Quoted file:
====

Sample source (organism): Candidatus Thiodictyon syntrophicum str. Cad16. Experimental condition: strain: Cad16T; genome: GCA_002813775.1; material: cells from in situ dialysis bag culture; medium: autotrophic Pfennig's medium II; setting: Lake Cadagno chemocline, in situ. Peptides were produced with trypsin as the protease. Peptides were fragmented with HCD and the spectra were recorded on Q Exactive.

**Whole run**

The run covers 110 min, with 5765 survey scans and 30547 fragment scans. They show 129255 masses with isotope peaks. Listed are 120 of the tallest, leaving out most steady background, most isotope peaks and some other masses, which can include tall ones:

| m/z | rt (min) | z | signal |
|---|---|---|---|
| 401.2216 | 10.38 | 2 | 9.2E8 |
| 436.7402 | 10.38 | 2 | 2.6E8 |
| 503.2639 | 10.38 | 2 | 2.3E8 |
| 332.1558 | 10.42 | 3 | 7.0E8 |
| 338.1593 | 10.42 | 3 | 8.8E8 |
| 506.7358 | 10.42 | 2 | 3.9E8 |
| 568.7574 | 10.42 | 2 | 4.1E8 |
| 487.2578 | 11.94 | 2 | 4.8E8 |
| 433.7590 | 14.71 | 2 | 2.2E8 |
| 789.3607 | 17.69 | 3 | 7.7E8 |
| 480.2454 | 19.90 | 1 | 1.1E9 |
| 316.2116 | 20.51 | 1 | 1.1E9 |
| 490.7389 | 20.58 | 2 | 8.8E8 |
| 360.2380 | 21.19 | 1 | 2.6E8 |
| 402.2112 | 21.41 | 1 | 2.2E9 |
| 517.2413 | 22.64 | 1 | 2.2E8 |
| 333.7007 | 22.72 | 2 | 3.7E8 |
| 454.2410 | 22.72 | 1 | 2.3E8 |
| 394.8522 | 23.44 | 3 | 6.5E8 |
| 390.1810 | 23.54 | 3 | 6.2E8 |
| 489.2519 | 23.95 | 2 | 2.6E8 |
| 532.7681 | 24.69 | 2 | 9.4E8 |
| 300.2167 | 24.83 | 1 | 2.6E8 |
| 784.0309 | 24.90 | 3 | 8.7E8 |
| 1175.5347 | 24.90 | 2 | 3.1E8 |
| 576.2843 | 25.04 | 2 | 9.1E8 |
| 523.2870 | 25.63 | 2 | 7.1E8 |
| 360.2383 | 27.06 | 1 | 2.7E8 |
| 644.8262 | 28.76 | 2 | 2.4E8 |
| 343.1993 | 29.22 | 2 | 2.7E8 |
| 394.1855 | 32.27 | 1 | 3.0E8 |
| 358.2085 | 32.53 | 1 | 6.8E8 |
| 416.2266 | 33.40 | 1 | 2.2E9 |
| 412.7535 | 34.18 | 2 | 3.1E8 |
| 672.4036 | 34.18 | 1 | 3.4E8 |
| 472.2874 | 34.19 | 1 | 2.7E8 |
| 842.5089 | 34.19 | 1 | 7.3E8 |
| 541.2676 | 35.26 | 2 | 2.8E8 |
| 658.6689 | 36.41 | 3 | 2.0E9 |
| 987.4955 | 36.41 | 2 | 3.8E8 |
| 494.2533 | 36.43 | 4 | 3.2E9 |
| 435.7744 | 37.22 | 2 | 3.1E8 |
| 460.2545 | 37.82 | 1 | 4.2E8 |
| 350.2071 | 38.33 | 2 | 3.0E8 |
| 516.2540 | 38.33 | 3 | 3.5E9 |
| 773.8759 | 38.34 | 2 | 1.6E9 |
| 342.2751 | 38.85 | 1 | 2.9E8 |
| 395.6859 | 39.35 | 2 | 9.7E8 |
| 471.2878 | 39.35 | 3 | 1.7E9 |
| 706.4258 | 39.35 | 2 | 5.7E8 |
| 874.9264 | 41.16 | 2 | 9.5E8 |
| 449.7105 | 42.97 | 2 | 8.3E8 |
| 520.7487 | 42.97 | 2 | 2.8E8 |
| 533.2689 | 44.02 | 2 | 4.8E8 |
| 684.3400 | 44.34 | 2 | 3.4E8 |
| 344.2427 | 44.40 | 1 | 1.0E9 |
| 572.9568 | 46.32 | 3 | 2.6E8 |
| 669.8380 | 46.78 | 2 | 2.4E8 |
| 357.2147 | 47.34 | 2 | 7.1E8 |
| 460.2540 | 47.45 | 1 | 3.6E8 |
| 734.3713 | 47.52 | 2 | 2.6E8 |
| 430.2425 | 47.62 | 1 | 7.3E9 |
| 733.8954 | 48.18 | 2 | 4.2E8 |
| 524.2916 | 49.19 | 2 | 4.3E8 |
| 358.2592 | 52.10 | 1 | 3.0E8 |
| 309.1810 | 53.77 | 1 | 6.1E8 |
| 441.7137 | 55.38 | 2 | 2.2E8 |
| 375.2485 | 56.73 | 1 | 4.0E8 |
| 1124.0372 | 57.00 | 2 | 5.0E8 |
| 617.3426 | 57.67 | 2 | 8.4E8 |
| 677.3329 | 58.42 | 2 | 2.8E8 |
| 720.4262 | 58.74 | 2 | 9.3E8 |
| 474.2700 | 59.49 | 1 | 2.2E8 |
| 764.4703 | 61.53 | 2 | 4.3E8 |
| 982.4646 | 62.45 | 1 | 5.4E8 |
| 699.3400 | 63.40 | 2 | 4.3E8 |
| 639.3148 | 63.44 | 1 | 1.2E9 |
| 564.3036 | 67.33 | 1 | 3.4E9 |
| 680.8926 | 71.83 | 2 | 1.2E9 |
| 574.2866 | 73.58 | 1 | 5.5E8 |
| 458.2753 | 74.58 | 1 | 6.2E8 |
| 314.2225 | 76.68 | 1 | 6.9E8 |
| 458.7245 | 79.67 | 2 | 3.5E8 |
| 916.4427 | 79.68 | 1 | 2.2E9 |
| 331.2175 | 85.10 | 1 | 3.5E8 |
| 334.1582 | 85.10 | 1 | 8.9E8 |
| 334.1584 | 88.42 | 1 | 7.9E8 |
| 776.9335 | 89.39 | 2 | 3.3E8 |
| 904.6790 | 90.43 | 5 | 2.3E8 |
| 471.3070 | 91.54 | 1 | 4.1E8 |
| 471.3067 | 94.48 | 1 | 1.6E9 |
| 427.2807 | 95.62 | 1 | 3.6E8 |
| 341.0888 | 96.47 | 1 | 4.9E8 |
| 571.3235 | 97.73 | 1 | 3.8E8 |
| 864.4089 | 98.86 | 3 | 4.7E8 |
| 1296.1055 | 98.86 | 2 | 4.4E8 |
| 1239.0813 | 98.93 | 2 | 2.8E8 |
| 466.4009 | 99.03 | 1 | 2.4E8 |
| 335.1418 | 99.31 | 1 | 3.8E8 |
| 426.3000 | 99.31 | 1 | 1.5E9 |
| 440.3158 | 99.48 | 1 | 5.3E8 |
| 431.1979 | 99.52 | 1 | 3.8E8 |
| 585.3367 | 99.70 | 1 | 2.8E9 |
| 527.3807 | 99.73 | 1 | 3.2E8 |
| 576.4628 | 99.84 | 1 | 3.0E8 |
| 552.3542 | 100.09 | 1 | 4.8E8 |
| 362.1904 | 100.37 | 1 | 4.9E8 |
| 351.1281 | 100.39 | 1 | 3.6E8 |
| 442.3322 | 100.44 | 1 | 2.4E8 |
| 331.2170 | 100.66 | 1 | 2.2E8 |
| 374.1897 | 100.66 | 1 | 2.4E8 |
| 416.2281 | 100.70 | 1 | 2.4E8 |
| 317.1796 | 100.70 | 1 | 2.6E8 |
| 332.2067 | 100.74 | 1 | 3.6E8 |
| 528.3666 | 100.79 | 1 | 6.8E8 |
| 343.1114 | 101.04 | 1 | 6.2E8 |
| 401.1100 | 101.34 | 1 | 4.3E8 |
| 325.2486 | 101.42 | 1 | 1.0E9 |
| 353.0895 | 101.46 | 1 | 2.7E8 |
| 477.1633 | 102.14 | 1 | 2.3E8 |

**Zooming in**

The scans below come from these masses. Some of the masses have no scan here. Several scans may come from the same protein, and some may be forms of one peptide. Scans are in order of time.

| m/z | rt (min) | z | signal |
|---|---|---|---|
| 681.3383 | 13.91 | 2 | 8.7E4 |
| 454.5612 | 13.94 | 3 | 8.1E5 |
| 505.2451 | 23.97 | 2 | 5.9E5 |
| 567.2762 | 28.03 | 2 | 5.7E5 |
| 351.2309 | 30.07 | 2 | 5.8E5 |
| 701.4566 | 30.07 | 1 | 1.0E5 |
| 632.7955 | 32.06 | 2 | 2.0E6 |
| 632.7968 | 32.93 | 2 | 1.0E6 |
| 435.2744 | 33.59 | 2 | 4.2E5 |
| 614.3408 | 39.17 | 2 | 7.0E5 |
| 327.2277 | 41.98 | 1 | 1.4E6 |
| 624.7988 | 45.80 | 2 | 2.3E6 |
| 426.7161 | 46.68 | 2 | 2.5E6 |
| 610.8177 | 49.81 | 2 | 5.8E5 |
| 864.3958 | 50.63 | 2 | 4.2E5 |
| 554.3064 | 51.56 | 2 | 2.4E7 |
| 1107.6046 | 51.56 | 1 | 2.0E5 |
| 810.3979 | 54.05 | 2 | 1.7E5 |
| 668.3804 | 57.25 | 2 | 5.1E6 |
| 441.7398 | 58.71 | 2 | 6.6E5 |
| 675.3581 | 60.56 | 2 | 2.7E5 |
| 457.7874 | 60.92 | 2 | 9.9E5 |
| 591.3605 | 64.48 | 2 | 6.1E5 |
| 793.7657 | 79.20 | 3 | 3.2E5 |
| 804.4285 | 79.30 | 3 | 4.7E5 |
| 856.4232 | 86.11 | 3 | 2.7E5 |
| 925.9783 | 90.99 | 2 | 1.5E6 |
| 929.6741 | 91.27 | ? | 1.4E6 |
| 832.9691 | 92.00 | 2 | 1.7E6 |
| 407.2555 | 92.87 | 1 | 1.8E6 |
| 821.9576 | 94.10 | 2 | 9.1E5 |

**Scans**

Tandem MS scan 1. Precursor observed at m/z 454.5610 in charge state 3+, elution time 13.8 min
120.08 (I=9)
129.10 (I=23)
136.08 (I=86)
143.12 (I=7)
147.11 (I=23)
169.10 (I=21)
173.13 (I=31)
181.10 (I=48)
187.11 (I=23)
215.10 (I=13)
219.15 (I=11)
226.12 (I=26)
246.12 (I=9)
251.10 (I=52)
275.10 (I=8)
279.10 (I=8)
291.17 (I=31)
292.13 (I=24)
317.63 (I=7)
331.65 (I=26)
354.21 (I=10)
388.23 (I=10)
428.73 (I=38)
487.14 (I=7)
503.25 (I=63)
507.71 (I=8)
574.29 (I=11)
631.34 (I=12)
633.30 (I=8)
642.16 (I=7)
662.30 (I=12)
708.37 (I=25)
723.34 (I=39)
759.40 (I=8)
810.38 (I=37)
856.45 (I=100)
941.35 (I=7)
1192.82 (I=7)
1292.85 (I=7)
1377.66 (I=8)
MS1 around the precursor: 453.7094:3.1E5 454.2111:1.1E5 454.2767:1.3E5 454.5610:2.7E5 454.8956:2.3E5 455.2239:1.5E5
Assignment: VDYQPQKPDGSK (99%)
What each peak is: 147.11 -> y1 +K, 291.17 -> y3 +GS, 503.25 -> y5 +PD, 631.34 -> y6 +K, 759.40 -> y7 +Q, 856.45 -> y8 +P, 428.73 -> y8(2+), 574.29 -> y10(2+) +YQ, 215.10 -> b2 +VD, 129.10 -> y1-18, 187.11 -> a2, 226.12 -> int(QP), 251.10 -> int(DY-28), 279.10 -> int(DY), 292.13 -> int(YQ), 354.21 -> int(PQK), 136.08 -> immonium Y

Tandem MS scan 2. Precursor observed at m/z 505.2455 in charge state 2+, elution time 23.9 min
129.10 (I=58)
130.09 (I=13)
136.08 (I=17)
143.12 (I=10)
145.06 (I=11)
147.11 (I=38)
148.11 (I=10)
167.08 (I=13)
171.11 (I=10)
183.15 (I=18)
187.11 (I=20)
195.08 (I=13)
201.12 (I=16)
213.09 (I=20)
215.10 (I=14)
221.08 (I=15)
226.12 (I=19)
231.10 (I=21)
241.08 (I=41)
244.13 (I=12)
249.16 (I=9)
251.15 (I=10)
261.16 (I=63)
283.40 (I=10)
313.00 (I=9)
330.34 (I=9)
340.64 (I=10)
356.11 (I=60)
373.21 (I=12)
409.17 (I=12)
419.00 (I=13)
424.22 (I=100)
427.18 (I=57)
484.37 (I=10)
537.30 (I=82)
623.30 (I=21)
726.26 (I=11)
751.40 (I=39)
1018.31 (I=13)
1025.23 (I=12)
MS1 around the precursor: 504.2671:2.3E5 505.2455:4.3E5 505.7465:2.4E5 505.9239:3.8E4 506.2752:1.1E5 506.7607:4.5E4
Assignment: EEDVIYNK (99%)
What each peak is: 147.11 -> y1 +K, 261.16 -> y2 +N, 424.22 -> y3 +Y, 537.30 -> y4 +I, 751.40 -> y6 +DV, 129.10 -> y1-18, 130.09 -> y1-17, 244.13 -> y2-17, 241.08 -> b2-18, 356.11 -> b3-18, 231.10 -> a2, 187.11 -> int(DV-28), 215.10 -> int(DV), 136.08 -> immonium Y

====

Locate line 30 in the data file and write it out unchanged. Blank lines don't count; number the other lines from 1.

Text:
| 1175.5347 | 24.90 | 2 | 3.1E8 |